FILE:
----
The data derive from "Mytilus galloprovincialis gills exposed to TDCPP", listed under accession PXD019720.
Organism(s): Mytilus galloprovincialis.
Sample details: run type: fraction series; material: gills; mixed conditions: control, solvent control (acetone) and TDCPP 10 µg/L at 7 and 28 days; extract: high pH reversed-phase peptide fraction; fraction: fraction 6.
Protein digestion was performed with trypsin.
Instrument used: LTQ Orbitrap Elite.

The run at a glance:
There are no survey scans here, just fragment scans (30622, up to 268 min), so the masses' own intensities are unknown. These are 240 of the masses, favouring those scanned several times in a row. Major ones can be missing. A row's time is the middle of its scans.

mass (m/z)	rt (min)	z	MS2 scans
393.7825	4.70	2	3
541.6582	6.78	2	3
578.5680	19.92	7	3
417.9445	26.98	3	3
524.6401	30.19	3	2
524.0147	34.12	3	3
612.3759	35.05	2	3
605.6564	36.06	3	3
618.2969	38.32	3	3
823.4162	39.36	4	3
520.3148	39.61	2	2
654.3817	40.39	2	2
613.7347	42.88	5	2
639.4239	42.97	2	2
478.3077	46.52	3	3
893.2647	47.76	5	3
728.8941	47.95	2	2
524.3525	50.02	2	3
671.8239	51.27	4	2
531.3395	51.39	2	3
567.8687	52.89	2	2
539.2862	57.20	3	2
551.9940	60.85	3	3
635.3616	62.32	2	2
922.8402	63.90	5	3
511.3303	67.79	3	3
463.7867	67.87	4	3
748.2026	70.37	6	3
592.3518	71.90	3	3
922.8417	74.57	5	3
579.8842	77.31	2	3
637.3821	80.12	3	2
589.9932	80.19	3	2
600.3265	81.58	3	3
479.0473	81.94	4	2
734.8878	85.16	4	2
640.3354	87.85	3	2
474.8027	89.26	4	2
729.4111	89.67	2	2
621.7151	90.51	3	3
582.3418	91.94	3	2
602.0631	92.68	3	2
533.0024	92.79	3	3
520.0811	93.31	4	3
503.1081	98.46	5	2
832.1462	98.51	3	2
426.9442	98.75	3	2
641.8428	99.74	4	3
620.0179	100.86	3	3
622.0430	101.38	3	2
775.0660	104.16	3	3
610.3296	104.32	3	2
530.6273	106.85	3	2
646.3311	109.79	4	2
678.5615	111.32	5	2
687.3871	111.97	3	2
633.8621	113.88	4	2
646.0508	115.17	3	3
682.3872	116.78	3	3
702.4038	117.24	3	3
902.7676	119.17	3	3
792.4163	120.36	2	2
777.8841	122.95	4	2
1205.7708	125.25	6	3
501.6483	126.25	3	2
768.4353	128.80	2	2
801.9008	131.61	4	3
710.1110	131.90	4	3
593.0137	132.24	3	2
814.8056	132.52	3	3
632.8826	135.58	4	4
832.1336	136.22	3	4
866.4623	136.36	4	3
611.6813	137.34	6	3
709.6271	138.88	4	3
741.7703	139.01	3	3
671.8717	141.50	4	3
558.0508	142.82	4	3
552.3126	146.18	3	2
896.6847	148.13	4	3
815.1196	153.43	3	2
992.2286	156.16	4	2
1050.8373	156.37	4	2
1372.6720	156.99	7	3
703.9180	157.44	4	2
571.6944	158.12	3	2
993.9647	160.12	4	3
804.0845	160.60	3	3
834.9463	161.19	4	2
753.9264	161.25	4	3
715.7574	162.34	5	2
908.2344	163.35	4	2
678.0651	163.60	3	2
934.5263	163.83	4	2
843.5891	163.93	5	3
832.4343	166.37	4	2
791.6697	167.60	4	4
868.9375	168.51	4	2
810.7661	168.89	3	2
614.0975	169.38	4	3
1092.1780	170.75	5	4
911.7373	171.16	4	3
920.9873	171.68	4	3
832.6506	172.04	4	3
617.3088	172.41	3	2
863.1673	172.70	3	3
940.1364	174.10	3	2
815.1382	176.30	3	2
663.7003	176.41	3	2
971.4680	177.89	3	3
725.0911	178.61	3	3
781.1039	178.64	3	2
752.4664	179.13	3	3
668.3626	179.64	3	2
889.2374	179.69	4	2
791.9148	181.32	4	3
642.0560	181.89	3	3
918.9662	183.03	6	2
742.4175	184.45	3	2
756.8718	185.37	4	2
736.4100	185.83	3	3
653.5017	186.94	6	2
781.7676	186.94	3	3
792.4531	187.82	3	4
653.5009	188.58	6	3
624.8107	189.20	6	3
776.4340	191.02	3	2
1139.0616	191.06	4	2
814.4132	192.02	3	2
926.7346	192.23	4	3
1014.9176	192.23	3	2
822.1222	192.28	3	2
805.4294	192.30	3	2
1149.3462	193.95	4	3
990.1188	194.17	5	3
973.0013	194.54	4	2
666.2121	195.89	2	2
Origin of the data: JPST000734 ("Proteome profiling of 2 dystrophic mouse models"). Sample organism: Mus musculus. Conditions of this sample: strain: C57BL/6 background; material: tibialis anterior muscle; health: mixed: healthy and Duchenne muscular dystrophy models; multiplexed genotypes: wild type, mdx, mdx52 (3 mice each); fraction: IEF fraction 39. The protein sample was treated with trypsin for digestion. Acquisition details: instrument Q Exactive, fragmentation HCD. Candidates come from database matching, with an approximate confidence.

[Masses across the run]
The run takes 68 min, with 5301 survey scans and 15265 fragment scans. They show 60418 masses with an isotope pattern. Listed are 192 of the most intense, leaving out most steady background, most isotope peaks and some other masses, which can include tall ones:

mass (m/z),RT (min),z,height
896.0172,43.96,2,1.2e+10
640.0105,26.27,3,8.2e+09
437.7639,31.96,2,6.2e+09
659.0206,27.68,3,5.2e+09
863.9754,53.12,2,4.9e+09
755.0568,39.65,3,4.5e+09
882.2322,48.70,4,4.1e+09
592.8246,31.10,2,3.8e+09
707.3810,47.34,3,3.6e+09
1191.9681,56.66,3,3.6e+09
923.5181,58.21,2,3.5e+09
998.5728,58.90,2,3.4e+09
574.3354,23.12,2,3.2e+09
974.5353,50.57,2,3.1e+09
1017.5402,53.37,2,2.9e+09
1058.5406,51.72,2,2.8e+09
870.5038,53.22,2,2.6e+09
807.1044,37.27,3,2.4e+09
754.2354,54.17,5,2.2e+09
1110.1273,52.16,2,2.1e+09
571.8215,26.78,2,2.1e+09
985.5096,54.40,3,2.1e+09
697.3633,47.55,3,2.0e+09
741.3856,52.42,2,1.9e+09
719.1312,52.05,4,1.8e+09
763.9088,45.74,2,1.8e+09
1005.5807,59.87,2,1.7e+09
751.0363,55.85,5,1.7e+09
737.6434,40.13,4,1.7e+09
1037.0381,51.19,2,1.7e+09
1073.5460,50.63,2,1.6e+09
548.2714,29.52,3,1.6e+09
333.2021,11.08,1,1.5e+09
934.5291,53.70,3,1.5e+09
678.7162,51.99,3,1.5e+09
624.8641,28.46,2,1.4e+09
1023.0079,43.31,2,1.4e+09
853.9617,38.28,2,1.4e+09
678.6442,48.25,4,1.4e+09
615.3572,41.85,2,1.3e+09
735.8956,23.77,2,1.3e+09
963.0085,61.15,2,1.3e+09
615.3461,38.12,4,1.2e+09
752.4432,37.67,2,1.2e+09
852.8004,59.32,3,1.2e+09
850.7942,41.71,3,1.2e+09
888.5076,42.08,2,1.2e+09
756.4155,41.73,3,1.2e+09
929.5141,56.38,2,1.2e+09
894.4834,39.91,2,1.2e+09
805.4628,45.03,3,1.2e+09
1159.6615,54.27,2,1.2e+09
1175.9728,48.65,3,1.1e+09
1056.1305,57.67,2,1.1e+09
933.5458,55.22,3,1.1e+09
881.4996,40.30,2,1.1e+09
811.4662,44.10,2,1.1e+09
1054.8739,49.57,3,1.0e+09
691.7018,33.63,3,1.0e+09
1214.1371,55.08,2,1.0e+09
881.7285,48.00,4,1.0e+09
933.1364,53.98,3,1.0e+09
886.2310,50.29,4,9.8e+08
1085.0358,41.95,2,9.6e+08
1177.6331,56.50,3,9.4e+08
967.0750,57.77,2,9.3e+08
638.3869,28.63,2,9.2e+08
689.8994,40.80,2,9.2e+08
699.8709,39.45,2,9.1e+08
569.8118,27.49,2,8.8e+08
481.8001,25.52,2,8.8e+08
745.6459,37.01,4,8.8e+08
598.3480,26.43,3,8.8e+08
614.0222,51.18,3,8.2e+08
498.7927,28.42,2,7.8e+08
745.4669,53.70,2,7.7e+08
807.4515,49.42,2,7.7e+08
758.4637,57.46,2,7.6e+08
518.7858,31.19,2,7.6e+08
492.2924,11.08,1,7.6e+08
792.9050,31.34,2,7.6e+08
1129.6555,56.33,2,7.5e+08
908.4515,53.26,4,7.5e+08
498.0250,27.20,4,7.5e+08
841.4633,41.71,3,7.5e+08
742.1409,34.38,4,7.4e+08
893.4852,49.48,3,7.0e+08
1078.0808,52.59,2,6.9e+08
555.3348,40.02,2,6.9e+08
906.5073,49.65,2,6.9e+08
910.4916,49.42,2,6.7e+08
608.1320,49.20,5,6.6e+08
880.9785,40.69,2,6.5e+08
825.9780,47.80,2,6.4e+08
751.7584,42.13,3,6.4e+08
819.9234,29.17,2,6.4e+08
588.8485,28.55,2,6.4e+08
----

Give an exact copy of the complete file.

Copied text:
The data derive from "Mytilus galloprovincialis gills exposed to TDCPP", listed under accession PXD019720.
Organism(s): Mytilus galloprovincialis.
Sample details: run type: fraction series; material: gills; mixed conditions: control, solvent control (acetone) and TDCPP 10 µg/L at 7 and 28 days; extract: high pH reversed-phase peptide fraction; fraction: fraction 6.
Protein digestion was performed with trypsin.
Instrument used: LTQ Orbitrap Elite.

The run at a glance:
There are no survey scans here, just fragment scans (30622, up to 268 min), so the masses' own intensities are unknown. These are 240 of the masses, favouring those scanned several times in a row. Major ones can be missing. A row's time is the middle of its scans.

mass (m/z)	rt (min)	z	MS2 scans
393.7825	4.70	2	3
541.6582	6.78	2	3
578.5680	19.92	7	3
417.9445	26.98	3	3
524.6401	30.19	3	2
524.0147	34.12	3	3
612.3759	35.05	2	3
605.6564	36.06	3	3
618.2969	38.32	3	3
823.4162	39.36	4	3
520.3148	39.61	2	2
654.3817	40.39	2	2
613.7347	42.88	5	2
639.4239	42.97	2	2
478.3077	46.52	3	3
893.2647	47.76	5	3
728.8941	47.95	2	2
524.3525	50.02	2	3
671.8239	51.27	4	2
531.3395	51.39	2	3
567.8687	52.89	2	2
539.2862	57.20	3	2
551.9940	60.85	3	3
635.3616	62.32	2	2
922.8402	63.90	5	3
511.3303	67.79	3	3
463.7867	67.87	4	3
748.2026	70.37	6	3
592.3518	71.90	3	3
922.8417	74.57	5	3
579.8842	77.31	2	3
637.3821	80.12	3	2
589.9932	80.19	3	2
600.3265	81.58	3	3
479.0473	81.94	4	2
734.8878	85.16	4	2
640.3354	87.85	3	2
474.8027	89.26	4	2
729.4111	89.67	2	2
621.7151	90.51	3	3
582.3418	91.94	3	2
602.0631	92.68	3	2
533.0024	92.79	3	3
520.0811	93.31	4	3
503.1081	98.46	5	2
832.1462	98.51	3	2
426.9442	98.75	3	2
641.8428	99.74	4	3
620.0179	100.86	3	3
622.0430	101.38	3	2
775.0660	104.16	3	3
610.3296	104.32	3	2
530.6273	106.85	3	2
646.3311	109.79	4	2
678.5615	111.32	5	2
687.3871	111.97	3	2
633.8621	113.88	4	2
646.0508	115.17	3	3
682.3872	116.78	3	3
702.4038	117.24	3	3
902.7676	119.17	3	3
792.4163	120.36	2	2
777.8841	122.95	4	2
1205.7708	125.25	6	3
501.6483	126.25	3	2
768.4353	128.80	2	2
801.9008	131.61	4	3
710.1110	131.90	4	3
593.0137	132.24	3	2
814.8056	132.52	3	3
632.8826	135.58	4	4
832.1336	136.22	3	4
866.4623	136.36	4	3
611.6813	137.34	6	3
709.6271	138.88	4	3
741.7703	139.01	3	3
671.8717	141.50	4	3
558.0508	142.82	4	3
552.3126	146.18	3	2
896.6847	148.13	4	3
815.1196	153.43	3	2
992.2286	156.16	4	2
1050.8373	156.37	4	2
1372.6720	156.99	7	3
703.9180	157.44	4	2
571.6944	158.12	3	2
993.9647	160.12	4	3
804.0845	160.60	3	3
834.9463	161.19	4	2
753.9264	161.25	4	3
715.7574	162.34	5	2
908.2344	163.35	4	2
678.0651	163.60	3	2
934.5263	163.83	4	2
843.5891	163.93	5	3
832.4343	166.37	4	2
791.6697	167.60	4	4
868.9375	168.51	4	2
810.7661	168.89	3	2
614.0975	169.38	4	3
1092.1780	170.75	5	4
911.7373	171.16	4	3
920.9873	171.68	4	3
832.6506	172.04	4	3
617.3088	172.41	3	2
863.1673	172.70	3	3
940.1364	174.10	3	2
815.1382	176.30	3	2
663.7003	176.41	3	2
971.4680	177.89	3	3
725.0911	178.61	3	3
781.1039	178.64	3	2
752.4664	179.13	3	3
668.3626	179.64	3	2
889.2374	179.69	4	2
791.9148	181.32	4	3
642.0560	181.89	3	3
918.9662	183.03	6	2
742.4175	184.45	3	2
756.8718	185.37	4	2
736.4100	185.83	3	3
653.5017	186.94	6	2
781.7676	186.94	3	3
792.4531	187.82	3	4
653.5009	188.58	6	3
624.8107	189.20	6	3
776.4340	191.02	3	2
1139.0616	191.06	4	2
814.4132	192.02	3	2
926.7346	192.23	4	3
1014.9176	192.23	3	2
822.1222	192.28	3	2
805.4294	192.30	3	2
1149.3462	193.95	4	3
990.1188	194.17	5	3
973.0013	194.54	4	2
666.2121	195.89	2	2
Origin of the data: JPST000734 ("Proteome profiling of 2 dystrophic mouse models"). Sample organism: Mus musculus. Conditions of this sample: strain: C57BL/6 background; material: tibialis anterior muscle; health: mixed: healthy and Duchenne muscular dystrophy models; multiplexed genotypes: wild type, mdx, mdx52 (3 mice each); fraction: IEF fraction 39. The protein sample was treated with trypsin for digestion. Acquisition details: instrument Q Exactive, fragmentation HCD. Candidates come from database matching, with an approximate confidence.

[Masses across the run]
The run takes 68 min, with 5301 survey scans and 15265 fragment scans. They show 60418 masses with an isotope pattern. Listed are 192 of the most intense, leaving out most steady background, most isotope peaks and some other masses, which can include tall ones:

mass (m/z),RT (min),z,height
896.0172,43.96,2,1.2e+10
640.0105,26.27,3,8.2e+09
437.7639,31.96,2,6.2e+09
659.0206,27.68,3,5.2e+09
863.9754,53.12,2,4.9e+09
755.0568,39.65,3,4.5e+09
882.2322,48.70,4,4.1e+09
592.8246,31.10,2,3.8e+09
707.3810,47.34,3,3.6e+09
1191.9681,56.66,3,3.6e+09
923.5181,58.21,2,3.5e+09
998.5728,58.90,2,3.4e+09
574.3354,23.12,2,3.2e+09
974.5353,50.57,2,3.1e+09
1017.5402,53.37,2,2.9e+09
1058.5406,51.72,2,2.8e+09
870.5038,53.22,2,2.6e+09
807.1044,37.27,3,2.4e+09
754.2354,54.17,5,2.2e+09
1110.1273,52.16,2,2.1e+09
571.8215,26.78,2,2.1e+09
985.5096,54.40,3,2.1e+09
697.3633,47.55,3,2.0e+09
741.3856,52.42,2,1.9e+09
719.1312,52.05,4,1.8e+09
763.9088,45.74,2,1.8e+09
1005.5807,59.87,2,1.7e+09
751.0363,55.85,5,1.7e+09
737.6434,40.13,4,1.7e+09
1037.0381,51.19,2,1.7e+09
1073.5460,50.63,2,1.6e+09
548.2714,29.52,3,1.6e+09
333.2021,11.08,1,1.5e+09
934.5291,53.70,3,1.5e+09
678.7162,51.99,3,1.5e+09
624.8641,28.46,2,1.4e+09
1023.0079,43.31,2,1.4e+09
853.9617,38.28,2,1.4e+09
678.6442,48.25,4,1.4e+09
615.3572,41.85,2,1.3e+09
735.8956,23.77,2,1.3e+09
963.0085,61.15,2,1.3e+09
615.3461,38.12,4,1.2e+09
752.4432,37.67,2,1.2e+09
852.8004,59.32,3,1.2e+09
850.7942,41.71,3,1.2e+09
888.5076,42.08,2,1.2e+09
756.4155,41.73,3,1.2e+09
929.5141,56.38,2,1.2e+09
894.4834,39.91,2,1.2e+09
805.4628,45.03,3,1.2e+09
1159.6615,54.27,2,1.2e+09
1175.9728,48.65,3,1.1e+09
1056.1305,57.67,2,1.1e+09
933.5458,55.22,3,1.1e+09
881.4996,40.30,2,1.1e+09
811.4662,44.10,2,1.1e+09
1054.8739,49.57,3,1.0e+09
691.7018,33.63,3,1.0e+09
1214.1371,55.08,2,1.0e+09
881.7285,48.00,4,1.0e+09
933.1364,53.98,3,1.0e+09
886.2310,50.29,4,9.8e+08
1085.0358,41.95,2,9.6e+08
1177.6331,56.50,3,9.4e+08
967.0750,57.77,2,9.3e+08
638.3869,28.63,2,9.2e+08
689.8994,40.80,2,9.2e+08
699.8709,39.45,2,9.1e+08
569.8118,27.49,2,8.8e+08
481.8001,25.52,2,8.8e+08
745.6459,37.01,4,8.8e+08
598.3480,26.43,3,8.8e+08
614.0222,51.18,3,8.2e+08
498.7927,28.42,2,7.8e+08
745.4669,53.70,2,7.7e+08
807.4515,49.42,2,7.7e+08
758.4637,57.46,2,7.6e+08
518.7858,31.19,2,7.6e+08
492.2924,11.08,1,7.6e+08
792.9050,31.34,2,7.6e+08
1129.6555,56.33,2,7.5e+08
908.4515,53.26,4,7.5e+08
498.0250,27.20,4,7.5e+08
841.4633,41.71,3,7.5e+08
742.1409,34.38,4,7.4e+08
893.4852,49.48,3,7.0e+08
1078.0808,52.59,2,6.9e+08
555.3348,40.02,2,6.9e+08
906.5073,49.65,2,6.9e+08
910.4916,49.42,2,6.7e+08
608.1320,49.20,5,6.6e+08
880.9785,40.69,2,6.5e+08
825.9780,47.80,2,6.4e+08
751.7584,42.13,3,6.4e+08
819.9234,29.17,2,6.4e+08
588.8485,28.55,2,6.4e+08